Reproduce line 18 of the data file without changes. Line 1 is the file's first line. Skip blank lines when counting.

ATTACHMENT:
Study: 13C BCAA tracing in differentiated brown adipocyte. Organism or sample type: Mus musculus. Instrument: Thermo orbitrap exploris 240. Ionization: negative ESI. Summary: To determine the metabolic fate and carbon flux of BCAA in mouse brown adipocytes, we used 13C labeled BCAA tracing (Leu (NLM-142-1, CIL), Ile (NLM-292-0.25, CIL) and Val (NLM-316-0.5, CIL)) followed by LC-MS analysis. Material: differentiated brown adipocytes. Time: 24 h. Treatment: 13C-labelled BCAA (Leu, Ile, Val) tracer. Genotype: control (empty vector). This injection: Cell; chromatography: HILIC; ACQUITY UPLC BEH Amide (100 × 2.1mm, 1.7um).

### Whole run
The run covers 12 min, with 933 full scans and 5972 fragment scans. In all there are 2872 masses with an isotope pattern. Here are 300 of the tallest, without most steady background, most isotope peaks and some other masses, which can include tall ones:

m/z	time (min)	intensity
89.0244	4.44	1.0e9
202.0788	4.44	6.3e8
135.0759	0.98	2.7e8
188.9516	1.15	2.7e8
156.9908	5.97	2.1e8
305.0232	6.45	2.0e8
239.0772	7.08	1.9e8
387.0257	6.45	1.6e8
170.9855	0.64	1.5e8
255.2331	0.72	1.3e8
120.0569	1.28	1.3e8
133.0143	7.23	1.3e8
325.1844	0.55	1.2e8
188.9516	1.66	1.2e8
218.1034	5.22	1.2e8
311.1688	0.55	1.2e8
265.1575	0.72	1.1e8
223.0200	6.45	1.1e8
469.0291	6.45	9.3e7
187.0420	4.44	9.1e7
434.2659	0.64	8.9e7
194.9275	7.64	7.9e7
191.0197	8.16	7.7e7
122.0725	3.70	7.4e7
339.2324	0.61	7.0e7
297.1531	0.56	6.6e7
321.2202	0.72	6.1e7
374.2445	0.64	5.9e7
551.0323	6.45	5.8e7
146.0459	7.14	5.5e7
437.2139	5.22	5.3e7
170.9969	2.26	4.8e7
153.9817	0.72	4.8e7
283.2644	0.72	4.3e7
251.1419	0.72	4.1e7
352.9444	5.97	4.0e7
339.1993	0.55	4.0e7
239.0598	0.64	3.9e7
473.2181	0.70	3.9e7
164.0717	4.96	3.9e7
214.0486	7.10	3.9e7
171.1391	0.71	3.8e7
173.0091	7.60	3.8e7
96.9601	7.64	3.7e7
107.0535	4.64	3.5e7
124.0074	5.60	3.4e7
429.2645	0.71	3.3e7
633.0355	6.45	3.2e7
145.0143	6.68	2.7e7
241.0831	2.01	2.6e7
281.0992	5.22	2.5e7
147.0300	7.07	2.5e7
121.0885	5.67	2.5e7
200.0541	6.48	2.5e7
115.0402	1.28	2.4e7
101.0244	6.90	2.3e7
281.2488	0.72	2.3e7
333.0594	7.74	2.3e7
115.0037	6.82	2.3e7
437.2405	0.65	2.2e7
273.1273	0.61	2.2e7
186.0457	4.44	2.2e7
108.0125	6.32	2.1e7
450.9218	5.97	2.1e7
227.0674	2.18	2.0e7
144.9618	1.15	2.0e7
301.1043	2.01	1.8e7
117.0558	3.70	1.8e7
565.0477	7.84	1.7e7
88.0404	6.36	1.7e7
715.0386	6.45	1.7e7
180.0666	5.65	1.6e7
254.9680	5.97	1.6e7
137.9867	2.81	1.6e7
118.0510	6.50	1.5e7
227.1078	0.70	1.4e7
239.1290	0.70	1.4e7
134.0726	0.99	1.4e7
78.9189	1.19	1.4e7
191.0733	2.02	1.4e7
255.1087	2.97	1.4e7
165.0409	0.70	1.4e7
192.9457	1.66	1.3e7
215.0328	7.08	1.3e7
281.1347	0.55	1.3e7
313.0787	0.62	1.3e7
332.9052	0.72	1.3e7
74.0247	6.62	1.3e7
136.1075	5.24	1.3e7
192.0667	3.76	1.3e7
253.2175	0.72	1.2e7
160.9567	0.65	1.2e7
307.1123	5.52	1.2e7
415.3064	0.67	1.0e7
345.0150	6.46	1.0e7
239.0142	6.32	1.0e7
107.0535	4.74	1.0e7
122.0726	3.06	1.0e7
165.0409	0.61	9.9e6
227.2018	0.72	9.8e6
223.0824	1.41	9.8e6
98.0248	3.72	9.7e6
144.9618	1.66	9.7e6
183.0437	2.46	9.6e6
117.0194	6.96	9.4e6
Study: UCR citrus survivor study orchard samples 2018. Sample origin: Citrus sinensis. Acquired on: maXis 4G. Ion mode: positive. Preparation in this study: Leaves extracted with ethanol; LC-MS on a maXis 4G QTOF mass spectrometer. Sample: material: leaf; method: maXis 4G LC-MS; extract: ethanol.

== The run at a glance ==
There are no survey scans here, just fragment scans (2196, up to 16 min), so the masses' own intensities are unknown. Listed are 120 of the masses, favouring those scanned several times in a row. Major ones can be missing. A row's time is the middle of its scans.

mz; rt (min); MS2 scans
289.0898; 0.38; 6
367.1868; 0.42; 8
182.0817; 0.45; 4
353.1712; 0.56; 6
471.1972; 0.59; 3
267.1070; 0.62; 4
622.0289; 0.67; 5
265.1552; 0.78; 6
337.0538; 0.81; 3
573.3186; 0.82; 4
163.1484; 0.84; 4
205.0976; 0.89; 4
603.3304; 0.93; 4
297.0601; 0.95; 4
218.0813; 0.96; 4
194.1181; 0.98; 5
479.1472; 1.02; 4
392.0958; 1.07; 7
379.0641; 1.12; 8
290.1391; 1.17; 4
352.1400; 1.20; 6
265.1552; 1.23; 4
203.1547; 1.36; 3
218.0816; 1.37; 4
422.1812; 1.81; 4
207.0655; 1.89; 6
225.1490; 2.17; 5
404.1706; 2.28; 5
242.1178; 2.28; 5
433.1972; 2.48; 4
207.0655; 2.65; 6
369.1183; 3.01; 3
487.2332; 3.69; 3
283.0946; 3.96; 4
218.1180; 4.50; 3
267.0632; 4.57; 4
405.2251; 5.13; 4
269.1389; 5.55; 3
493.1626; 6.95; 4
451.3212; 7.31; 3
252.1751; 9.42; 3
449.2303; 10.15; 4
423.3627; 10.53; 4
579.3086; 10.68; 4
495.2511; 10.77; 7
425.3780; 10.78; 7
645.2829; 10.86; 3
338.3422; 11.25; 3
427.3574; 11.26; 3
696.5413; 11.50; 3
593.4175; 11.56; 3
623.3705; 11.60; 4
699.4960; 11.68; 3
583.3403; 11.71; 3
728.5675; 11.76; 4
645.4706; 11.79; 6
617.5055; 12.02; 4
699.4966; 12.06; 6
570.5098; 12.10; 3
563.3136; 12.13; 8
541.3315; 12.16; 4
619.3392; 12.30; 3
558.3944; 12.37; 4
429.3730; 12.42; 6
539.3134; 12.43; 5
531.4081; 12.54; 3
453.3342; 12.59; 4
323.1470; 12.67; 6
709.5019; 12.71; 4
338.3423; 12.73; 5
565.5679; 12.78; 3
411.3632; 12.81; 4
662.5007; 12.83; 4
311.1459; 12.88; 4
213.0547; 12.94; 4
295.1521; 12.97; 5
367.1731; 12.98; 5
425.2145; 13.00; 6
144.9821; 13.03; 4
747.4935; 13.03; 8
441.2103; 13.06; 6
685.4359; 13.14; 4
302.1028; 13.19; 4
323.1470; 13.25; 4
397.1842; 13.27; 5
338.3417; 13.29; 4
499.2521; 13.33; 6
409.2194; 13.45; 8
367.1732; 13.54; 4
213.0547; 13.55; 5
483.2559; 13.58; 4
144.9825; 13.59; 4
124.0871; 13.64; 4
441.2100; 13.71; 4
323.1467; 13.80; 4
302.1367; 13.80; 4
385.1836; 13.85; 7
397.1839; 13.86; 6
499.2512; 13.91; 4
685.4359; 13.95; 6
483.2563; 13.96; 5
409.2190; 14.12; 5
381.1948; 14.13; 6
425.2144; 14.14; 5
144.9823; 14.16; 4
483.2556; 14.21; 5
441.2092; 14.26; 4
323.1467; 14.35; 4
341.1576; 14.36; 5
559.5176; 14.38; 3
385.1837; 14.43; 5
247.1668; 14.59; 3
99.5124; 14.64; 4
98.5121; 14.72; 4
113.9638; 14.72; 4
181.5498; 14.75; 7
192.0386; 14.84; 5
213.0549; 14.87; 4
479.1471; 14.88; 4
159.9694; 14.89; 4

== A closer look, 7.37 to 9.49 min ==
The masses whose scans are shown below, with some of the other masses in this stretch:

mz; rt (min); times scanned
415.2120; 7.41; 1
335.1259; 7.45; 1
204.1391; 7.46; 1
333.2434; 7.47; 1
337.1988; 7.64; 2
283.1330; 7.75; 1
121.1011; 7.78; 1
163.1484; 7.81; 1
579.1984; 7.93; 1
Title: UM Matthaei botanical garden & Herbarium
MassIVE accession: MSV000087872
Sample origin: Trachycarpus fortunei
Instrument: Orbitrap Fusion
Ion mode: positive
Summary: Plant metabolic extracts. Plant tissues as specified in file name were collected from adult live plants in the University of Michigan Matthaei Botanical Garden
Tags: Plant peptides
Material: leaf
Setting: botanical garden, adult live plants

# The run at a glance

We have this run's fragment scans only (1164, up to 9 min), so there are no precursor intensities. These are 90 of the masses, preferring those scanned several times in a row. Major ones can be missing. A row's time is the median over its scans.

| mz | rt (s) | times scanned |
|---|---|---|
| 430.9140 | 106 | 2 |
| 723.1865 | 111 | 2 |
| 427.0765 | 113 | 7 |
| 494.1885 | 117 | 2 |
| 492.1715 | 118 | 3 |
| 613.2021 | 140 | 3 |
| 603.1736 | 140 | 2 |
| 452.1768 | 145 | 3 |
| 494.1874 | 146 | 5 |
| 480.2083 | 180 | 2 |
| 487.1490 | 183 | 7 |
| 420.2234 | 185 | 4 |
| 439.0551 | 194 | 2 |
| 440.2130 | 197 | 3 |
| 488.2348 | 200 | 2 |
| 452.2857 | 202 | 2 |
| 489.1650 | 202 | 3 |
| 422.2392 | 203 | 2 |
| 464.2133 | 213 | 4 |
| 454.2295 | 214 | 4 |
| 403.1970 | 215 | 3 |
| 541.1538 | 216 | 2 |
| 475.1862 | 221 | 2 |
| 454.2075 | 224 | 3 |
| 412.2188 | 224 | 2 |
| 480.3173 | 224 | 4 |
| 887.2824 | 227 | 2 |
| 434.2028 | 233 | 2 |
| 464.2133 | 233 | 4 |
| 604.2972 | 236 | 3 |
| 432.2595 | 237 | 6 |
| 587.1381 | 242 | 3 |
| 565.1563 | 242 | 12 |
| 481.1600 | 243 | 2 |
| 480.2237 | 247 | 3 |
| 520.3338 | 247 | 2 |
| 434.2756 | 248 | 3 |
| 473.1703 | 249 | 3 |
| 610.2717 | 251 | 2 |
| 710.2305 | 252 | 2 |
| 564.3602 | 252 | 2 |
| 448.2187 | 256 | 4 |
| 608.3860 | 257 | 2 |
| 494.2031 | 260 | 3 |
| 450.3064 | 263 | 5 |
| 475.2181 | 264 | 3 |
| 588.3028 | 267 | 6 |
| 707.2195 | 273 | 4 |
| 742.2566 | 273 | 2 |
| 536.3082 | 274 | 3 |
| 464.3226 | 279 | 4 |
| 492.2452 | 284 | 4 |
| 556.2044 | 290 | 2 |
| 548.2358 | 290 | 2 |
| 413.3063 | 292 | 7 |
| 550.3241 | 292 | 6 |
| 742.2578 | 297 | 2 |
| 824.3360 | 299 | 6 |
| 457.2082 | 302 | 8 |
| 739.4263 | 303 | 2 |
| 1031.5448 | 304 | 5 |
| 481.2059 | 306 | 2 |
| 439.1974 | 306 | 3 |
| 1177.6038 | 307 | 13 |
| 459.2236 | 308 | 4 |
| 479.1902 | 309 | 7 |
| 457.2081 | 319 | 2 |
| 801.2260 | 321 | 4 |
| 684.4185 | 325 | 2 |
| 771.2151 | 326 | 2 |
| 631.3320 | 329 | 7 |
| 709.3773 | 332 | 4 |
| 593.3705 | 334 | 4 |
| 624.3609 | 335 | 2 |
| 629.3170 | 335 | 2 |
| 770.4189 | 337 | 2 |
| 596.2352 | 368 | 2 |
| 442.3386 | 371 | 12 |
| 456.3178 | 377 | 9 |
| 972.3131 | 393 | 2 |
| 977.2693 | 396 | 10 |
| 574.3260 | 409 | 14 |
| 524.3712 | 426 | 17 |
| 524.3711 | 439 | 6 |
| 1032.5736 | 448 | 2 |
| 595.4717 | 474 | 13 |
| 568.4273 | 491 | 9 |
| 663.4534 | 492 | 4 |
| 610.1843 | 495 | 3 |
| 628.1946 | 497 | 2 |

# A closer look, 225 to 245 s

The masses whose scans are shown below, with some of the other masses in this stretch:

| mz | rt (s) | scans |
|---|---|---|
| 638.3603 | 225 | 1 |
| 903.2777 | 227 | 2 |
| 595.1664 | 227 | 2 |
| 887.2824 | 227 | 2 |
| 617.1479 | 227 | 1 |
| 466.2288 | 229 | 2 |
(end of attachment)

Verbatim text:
188.9516	1.66	1.2e8